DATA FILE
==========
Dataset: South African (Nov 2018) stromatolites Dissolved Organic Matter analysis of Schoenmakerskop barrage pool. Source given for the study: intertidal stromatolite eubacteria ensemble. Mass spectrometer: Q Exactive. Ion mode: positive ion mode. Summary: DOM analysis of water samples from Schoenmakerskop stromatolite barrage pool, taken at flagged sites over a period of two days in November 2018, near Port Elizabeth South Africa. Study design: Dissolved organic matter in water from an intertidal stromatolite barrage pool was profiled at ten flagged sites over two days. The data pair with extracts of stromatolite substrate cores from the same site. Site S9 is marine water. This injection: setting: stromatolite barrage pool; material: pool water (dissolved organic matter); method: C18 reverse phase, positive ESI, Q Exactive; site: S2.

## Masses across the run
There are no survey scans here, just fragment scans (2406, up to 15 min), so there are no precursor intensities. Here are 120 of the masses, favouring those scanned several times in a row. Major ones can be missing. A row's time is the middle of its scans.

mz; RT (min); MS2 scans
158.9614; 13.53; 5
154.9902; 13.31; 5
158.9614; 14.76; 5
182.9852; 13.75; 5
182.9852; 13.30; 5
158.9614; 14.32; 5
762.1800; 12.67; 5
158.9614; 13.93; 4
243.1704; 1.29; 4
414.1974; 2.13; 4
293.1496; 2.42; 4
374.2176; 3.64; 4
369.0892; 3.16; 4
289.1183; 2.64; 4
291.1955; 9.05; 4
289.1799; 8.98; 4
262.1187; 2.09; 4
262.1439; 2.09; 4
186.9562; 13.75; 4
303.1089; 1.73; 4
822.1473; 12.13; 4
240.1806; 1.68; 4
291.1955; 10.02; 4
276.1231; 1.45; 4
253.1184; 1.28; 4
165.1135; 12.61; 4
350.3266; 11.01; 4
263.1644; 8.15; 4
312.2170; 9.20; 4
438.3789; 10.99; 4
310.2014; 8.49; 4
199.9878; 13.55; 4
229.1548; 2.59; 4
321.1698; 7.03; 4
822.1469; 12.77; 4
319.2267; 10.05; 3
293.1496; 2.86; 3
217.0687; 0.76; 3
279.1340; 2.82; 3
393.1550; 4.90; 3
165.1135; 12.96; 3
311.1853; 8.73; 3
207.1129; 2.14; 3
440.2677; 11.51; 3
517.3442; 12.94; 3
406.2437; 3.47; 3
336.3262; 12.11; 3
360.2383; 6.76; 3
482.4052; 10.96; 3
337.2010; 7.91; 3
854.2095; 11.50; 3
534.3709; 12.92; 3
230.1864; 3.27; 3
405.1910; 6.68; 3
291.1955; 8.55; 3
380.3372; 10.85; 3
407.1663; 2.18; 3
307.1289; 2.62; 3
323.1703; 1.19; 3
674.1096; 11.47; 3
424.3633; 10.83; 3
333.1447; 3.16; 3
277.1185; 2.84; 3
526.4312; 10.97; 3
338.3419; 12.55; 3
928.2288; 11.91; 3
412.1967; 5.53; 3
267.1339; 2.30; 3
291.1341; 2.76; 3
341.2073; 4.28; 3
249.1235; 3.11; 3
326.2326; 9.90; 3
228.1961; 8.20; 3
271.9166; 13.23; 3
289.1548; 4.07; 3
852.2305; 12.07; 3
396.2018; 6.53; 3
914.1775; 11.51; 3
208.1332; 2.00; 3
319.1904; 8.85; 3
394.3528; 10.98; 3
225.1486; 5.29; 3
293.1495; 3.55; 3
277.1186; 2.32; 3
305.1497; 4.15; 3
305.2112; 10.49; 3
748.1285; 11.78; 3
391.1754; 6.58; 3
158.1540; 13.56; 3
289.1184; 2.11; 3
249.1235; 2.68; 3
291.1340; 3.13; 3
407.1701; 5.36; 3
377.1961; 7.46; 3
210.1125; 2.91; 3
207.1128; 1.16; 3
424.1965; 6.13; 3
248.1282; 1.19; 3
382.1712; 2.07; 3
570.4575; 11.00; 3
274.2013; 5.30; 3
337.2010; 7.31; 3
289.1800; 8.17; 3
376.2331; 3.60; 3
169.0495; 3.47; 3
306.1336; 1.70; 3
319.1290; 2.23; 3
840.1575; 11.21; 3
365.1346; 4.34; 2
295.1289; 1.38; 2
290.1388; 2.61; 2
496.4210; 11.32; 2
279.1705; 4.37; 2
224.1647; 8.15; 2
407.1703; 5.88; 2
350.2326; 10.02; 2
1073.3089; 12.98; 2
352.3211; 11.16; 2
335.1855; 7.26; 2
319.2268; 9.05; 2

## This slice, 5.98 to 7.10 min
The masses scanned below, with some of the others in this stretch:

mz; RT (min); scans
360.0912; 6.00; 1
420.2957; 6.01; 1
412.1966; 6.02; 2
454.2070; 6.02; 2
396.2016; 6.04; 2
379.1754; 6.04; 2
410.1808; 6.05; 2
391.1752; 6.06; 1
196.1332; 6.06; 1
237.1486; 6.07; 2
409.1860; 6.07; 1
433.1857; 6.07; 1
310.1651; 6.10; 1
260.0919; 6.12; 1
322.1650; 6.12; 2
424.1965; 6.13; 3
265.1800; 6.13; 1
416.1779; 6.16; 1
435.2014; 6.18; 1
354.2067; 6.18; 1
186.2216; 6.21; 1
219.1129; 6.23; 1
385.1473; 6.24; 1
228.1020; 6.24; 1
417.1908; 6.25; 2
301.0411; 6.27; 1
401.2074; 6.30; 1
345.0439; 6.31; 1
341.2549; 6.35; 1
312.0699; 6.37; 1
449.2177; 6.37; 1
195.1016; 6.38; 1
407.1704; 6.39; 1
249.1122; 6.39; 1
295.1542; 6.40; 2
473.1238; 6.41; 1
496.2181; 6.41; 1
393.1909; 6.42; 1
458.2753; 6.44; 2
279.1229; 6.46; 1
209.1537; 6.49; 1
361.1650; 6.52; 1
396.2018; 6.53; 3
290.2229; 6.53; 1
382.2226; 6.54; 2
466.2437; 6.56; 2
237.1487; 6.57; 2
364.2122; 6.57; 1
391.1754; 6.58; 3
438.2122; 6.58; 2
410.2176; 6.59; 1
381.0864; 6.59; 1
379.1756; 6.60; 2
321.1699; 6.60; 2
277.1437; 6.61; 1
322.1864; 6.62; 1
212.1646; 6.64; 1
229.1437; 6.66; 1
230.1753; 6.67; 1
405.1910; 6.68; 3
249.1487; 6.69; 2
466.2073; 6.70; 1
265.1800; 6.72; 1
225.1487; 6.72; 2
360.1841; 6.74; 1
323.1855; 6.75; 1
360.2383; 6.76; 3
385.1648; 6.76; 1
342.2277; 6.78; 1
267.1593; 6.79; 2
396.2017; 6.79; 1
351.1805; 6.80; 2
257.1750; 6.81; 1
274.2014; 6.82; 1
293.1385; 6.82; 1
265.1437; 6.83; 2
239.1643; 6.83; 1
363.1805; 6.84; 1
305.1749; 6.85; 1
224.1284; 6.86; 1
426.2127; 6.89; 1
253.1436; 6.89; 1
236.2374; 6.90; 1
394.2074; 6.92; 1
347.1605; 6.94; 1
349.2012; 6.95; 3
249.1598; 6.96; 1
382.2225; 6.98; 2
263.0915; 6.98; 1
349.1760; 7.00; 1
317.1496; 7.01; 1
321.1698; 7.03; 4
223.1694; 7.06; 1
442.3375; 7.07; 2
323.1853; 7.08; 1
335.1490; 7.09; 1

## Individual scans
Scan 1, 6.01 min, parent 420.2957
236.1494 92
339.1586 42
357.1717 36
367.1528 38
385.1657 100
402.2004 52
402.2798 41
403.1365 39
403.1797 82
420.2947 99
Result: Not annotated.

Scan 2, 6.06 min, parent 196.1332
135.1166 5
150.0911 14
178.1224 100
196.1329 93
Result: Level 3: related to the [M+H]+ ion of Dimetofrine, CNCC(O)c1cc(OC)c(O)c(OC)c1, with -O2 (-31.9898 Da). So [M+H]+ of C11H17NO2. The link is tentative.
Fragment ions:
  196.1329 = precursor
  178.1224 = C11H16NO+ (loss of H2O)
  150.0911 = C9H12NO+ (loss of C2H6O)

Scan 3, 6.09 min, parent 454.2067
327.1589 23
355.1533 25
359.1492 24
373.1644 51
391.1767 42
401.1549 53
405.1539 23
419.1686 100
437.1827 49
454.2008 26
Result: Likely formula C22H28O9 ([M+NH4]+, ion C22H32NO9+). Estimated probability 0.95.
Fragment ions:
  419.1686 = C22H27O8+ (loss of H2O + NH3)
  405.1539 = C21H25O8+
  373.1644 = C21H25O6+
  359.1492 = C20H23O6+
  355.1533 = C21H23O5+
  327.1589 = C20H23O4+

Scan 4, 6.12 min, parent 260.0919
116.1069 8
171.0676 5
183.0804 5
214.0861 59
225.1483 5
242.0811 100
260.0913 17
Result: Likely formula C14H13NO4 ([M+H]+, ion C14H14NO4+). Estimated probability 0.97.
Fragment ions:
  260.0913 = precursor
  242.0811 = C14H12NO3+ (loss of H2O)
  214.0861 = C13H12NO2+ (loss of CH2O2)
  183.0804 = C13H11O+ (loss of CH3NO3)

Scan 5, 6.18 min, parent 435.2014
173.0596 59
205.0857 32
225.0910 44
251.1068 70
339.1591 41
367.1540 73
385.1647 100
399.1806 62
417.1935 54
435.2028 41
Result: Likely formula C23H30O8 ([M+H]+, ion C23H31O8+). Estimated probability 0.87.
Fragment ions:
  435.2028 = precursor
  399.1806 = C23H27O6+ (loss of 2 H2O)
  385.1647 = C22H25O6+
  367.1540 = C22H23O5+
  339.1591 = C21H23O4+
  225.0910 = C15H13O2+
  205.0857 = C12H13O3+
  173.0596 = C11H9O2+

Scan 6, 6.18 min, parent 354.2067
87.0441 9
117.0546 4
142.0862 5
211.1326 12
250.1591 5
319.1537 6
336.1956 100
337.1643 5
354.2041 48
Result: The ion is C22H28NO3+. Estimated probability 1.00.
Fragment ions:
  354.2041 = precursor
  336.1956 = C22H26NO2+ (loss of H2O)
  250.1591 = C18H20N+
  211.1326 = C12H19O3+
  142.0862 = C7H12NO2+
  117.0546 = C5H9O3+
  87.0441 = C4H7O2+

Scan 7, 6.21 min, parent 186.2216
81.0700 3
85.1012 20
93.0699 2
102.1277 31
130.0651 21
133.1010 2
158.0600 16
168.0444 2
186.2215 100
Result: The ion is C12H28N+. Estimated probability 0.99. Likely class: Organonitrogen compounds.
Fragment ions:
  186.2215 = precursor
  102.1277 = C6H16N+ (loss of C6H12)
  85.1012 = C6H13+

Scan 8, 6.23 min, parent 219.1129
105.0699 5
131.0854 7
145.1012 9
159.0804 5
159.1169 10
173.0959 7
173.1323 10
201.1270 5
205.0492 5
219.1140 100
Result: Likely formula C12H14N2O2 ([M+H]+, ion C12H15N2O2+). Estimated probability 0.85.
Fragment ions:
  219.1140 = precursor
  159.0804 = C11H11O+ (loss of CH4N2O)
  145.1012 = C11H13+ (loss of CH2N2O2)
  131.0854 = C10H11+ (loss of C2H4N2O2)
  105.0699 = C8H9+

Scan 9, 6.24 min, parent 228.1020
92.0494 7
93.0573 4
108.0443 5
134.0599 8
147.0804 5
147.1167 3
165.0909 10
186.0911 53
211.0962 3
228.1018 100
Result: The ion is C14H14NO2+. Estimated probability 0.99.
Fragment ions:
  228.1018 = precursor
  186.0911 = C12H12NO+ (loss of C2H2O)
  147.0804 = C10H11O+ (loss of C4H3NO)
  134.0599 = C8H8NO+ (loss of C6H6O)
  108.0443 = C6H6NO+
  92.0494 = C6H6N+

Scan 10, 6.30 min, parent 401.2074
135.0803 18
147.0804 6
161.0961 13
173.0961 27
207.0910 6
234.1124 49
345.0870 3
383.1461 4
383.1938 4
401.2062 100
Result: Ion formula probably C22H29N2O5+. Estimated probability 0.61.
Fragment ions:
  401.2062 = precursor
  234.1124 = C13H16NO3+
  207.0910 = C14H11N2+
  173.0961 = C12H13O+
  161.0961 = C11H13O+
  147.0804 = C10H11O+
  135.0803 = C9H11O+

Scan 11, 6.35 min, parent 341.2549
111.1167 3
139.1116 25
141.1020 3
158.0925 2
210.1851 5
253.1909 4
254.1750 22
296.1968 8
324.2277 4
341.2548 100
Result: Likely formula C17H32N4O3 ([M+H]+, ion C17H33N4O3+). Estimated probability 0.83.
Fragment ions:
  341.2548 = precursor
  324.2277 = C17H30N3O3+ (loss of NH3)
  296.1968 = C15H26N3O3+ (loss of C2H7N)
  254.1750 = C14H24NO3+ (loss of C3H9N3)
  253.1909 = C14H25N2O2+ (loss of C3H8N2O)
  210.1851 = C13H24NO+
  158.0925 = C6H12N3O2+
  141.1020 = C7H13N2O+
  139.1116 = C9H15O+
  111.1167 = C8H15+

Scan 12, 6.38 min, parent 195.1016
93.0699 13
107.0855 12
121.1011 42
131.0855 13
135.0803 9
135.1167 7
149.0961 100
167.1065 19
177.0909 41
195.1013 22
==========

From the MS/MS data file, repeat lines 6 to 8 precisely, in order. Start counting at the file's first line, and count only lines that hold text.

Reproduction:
154.9902; 13.31; 5
158.9614; 14.76; 5
182.9852; 13.75; 5